10-Bolt Builder’s GuidePosted in How To: Transmission Drivetrain on November 6, 2013 Comment (0)
The GM 10-Bolt semi-floating rear axle has been in use for over 40 years. It’s been used in passenger cars, and light duty pickups and SUVs over the decades. In the off-road world, you’ll typically find them under full-size 1/2-ton and some 3/4-ton GM trucks, Blazers/Jimmys, Suburbans, Tahoes/Yukons, and Cadillac Escalades.
The rear axle is a C-clip design unit, meaning the axleshafts are retained using a metal C-clip in the middle of the differential. In the early days, the ring gear size was 8.5 inches, but the size increased to 8.625 inches mid-1999. The pinion is a 30-spline piece and the pinion nut is 1 1/4 inches. Axleshaft spline count can be either 28 or 30 splines.
The 10-Bolt has proven itself over the years to be a decent performer in mild to medium duty off-road applications. Obviously, the 30-spline axle option is the preferred choice for added strength. We’ve seen these axles survive reasonably well under fullsize trucks and Blazers with 35-inch tires. That’s assuming they’re not stressed hard in rocks or impact loaded on a regular basis.
Push these axles much harder, the tubes begin to flex, possibly resulting in differential wear and ultimately carrier failure. These axles are good to upgrade if they’re the existing axle and you refrain from pushing past the limits we mentioned. Those who need more beef than the 10-Bolt may want to search out a Corporate 14-bolt or Dana 60. Depending on your vehicle, either could be nearly a bolt-on affair. However, pinion yokes or U-joints may differ from the 10-Bolt and the heavier axles usually have 8-lug wheel lug patterns.
Given that this axle has been in production for so long and in so many applications, you have access to wide aftermarket support, including ring-and-pinion ratios up to 5.57:1. Your limited slip and locker choices are immense, and alloy replacement axle shafts are readily available. Items such as C-clip eliminator and disc brake kits are on the market as well. OR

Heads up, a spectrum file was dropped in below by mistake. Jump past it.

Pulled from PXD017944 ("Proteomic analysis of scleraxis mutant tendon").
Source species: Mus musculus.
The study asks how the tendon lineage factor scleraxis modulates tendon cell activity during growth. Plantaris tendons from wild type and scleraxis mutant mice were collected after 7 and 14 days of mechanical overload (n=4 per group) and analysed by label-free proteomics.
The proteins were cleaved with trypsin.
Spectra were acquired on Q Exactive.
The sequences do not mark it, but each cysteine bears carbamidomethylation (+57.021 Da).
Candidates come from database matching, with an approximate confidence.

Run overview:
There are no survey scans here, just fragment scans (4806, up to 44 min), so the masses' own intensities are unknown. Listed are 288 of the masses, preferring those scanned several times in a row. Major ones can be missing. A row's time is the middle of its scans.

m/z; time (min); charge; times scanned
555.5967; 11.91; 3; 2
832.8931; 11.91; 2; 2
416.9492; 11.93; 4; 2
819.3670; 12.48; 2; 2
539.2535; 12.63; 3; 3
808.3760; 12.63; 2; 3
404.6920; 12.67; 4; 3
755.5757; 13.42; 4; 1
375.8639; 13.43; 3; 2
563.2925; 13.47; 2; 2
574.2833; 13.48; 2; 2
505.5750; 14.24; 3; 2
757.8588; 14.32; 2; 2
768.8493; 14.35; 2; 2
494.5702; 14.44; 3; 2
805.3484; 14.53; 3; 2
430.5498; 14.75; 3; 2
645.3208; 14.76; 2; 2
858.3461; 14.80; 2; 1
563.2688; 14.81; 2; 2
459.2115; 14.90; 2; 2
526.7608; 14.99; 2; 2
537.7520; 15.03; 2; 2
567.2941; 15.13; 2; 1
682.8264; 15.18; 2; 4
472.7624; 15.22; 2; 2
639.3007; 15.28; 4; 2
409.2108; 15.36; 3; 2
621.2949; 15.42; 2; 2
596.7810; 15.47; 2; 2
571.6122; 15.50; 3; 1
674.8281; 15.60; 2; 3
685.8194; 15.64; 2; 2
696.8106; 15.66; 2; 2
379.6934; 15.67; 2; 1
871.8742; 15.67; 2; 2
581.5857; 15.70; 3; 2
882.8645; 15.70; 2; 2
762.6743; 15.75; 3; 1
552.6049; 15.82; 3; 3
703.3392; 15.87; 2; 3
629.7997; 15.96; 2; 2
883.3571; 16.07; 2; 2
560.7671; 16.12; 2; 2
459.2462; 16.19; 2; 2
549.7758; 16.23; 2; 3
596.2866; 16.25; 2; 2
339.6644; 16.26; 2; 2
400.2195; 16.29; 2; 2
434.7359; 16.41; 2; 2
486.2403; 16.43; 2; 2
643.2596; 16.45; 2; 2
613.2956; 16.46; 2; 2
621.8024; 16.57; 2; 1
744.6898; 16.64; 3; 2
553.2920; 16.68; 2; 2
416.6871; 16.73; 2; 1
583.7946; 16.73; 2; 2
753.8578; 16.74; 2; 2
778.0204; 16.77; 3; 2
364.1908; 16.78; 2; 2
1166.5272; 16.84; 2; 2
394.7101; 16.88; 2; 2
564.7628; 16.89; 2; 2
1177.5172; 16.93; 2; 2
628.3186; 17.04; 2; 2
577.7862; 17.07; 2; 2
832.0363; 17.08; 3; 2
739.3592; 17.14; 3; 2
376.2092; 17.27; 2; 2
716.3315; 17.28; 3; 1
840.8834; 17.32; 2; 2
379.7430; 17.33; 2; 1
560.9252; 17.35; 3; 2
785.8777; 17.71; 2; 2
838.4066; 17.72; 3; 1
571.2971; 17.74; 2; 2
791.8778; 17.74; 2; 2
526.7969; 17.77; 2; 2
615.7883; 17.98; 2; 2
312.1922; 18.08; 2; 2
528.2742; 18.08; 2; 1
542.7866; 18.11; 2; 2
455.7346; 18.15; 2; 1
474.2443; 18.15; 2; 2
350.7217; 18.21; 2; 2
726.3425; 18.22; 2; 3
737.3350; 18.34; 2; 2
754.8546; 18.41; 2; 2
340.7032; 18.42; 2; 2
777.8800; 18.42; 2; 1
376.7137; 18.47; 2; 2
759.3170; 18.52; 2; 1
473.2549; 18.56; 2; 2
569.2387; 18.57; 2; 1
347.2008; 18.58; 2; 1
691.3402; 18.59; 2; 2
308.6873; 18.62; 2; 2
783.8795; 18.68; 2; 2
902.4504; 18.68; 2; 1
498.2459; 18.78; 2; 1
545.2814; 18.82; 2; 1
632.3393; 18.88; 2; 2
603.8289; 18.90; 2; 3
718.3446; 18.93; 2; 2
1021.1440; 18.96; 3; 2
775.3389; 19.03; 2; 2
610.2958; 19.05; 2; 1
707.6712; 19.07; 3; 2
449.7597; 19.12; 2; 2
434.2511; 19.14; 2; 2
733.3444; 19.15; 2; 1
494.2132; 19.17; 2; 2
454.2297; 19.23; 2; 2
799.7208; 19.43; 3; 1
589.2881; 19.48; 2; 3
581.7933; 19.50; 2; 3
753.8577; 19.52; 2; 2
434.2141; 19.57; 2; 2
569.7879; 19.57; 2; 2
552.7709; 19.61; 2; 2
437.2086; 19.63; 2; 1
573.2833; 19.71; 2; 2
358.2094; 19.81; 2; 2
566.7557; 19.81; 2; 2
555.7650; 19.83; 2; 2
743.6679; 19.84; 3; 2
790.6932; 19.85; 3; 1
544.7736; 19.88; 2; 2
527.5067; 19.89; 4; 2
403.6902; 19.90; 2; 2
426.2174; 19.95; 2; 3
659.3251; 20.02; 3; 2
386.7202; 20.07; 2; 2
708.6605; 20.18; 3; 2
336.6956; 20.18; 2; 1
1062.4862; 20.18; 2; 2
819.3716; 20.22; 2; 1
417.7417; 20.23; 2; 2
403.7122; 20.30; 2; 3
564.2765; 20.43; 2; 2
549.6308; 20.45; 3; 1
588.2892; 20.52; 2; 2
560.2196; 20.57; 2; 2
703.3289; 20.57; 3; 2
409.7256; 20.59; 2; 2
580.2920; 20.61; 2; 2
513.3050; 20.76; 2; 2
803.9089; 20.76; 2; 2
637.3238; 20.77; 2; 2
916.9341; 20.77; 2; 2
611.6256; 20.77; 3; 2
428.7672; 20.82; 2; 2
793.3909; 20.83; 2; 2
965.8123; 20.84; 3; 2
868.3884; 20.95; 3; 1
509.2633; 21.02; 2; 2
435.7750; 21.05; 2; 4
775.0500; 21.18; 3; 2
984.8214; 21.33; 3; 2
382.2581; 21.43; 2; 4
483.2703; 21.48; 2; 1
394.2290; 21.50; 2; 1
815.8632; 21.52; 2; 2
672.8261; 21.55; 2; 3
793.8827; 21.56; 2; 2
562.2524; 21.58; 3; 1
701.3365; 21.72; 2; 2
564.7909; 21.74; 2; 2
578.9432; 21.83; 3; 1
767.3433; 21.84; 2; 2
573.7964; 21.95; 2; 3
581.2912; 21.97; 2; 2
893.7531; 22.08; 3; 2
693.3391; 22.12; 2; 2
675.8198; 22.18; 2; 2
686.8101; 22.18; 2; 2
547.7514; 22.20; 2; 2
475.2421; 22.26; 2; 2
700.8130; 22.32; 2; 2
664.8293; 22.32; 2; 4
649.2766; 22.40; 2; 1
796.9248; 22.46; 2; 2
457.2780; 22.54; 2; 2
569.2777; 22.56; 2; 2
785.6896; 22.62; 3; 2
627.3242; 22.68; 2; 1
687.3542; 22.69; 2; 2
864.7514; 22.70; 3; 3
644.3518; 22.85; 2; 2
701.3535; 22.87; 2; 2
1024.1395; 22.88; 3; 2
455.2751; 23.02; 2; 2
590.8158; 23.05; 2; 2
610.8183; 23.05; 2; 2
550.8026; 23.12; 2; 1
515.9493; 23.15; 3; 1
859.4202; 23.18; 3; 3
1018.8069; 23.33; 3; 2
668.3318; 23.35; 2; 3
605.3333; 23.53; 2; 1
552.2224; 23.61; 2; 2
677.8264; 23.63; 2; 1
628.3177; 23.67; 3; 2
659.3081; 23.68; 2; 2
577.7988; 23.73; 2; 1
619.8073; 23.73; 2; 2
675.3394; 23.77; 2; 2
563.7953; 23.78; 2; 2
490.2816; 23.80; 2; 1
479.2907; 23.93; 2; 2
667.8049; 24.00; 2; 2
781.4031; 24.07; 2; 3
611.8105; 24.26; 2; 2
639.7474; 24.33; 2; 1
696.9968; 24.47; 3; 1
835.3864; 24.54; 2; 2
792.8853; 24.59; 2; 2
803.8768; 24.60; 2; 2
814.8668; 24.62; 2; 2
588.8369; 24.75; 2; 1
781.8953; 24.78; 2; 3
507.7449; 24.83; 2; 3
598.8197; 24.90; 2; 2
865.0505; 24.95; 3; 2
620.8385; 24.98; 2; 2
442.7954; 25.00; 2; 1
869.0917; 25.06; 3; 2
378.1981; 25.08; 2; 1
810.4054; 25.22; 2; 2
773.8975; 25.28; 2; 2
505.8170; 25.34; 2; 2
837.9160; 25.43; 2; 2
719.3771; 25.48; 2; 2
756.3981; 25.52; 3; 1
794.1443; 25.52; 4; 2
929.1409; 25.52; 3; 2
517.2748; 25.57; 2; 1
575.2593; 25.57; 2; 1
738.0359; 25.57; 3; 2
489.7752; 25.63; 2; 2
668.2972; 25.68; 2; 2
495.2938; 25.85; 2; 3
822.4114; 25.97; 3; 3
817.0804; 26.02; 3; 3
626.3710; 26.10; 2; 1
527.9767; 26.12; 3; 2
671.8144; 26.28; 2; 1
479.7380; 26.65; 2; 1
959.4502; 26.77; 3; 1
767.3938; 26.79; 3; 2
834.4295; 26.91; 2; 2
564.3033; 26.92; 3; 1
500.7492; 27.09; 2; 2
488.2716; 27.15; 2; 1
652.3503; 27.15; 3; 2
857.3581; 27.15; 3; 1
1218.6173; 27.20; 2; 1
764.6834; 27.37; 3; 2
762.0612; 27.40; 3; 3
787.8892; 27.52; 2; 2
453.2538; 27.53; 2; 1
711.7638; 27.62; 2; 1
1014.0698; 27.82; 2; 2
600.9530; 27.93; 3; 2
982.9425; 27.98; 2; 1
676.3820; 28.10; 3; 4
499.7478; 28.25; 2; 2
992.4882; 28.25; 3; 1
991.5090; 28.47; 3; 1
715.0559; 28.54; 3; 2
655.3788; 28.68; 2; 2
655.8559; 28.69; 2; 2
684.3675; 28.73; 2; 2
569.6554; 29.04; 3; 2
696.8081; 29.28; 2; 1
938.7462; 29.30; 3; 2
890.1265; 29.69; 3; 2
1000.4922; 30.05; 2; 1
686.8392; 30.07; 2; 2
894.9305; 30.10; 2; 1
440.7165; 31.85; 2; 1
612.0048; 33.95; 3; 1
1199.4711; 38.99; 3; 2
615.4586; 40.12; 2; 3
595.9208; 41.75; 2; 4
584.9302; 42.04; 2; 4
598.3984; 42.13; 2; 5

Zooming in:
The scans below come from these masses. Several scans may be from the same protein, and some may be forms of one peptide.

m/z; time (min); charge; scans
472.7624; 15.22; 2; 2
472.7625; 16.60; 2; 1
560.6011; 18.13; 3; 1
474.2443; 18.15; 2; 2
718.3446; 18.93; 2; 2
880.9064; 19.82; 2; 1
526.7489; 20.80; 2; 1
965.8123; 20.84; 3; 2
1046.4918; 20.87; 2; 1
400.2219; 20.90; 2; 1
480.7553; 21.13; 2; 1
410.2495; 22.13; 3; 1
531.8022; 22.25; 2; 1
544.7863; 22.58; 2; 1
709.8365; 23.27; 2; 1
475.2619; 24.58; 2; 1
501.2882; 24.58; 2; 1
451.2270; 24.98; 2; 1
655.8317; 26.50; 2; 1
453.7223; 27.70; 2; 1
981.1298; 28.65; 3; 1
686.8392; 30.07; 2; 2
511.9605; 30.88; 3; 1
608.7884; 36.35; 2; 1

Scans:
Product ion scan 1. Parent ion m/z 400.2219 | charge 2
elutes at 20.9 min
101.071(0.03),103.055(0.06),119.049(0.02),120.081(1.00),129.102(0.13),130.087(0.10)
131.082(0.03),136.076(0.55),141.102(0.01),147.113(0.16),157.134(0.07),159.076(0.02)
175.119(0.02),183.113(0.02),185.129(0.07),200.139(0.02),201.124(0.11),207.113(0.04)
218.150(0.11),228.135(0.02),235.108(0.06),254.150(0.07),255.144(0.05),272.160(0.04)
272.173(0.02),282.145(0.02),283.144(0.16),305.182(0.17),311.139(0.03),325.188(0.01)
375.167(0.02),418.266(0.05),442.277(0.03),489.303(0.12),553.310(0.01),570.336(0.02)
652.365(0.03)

Stronger Factory 6-Lug Option
If the 10-Bolt just isn’t going to be enough axle for you, but you want to retain that 6-lug wheel pattern, try scouting out a heavy-duty 6-lug axle like the semifloating 6-lug 14-Bolt axle. Unfortunately, these axles are not that plentiful, or you’d see a lot more 6-lug half-ton off-road trucks running around with them.
The 6-lug 14-Bolt is a nice axle for GM half-ton owners who want an almost drop-in HD replacement. There is only half an inch added to the pinion yoke length, making the existing driveshaft reusable with a conversion U-joint. The spring pads line up, and the widths of the truck 10-Bolt and the 6-lug 14-Bolt are within an inch of each other.
Not only do you get a 9.5-inch ring gear by switching to a 6-lug 14-Bolt axle, you get larger axleshafts and much larger drum brakes. The larger drum brakes do still fit within a 15-inch wheel, though.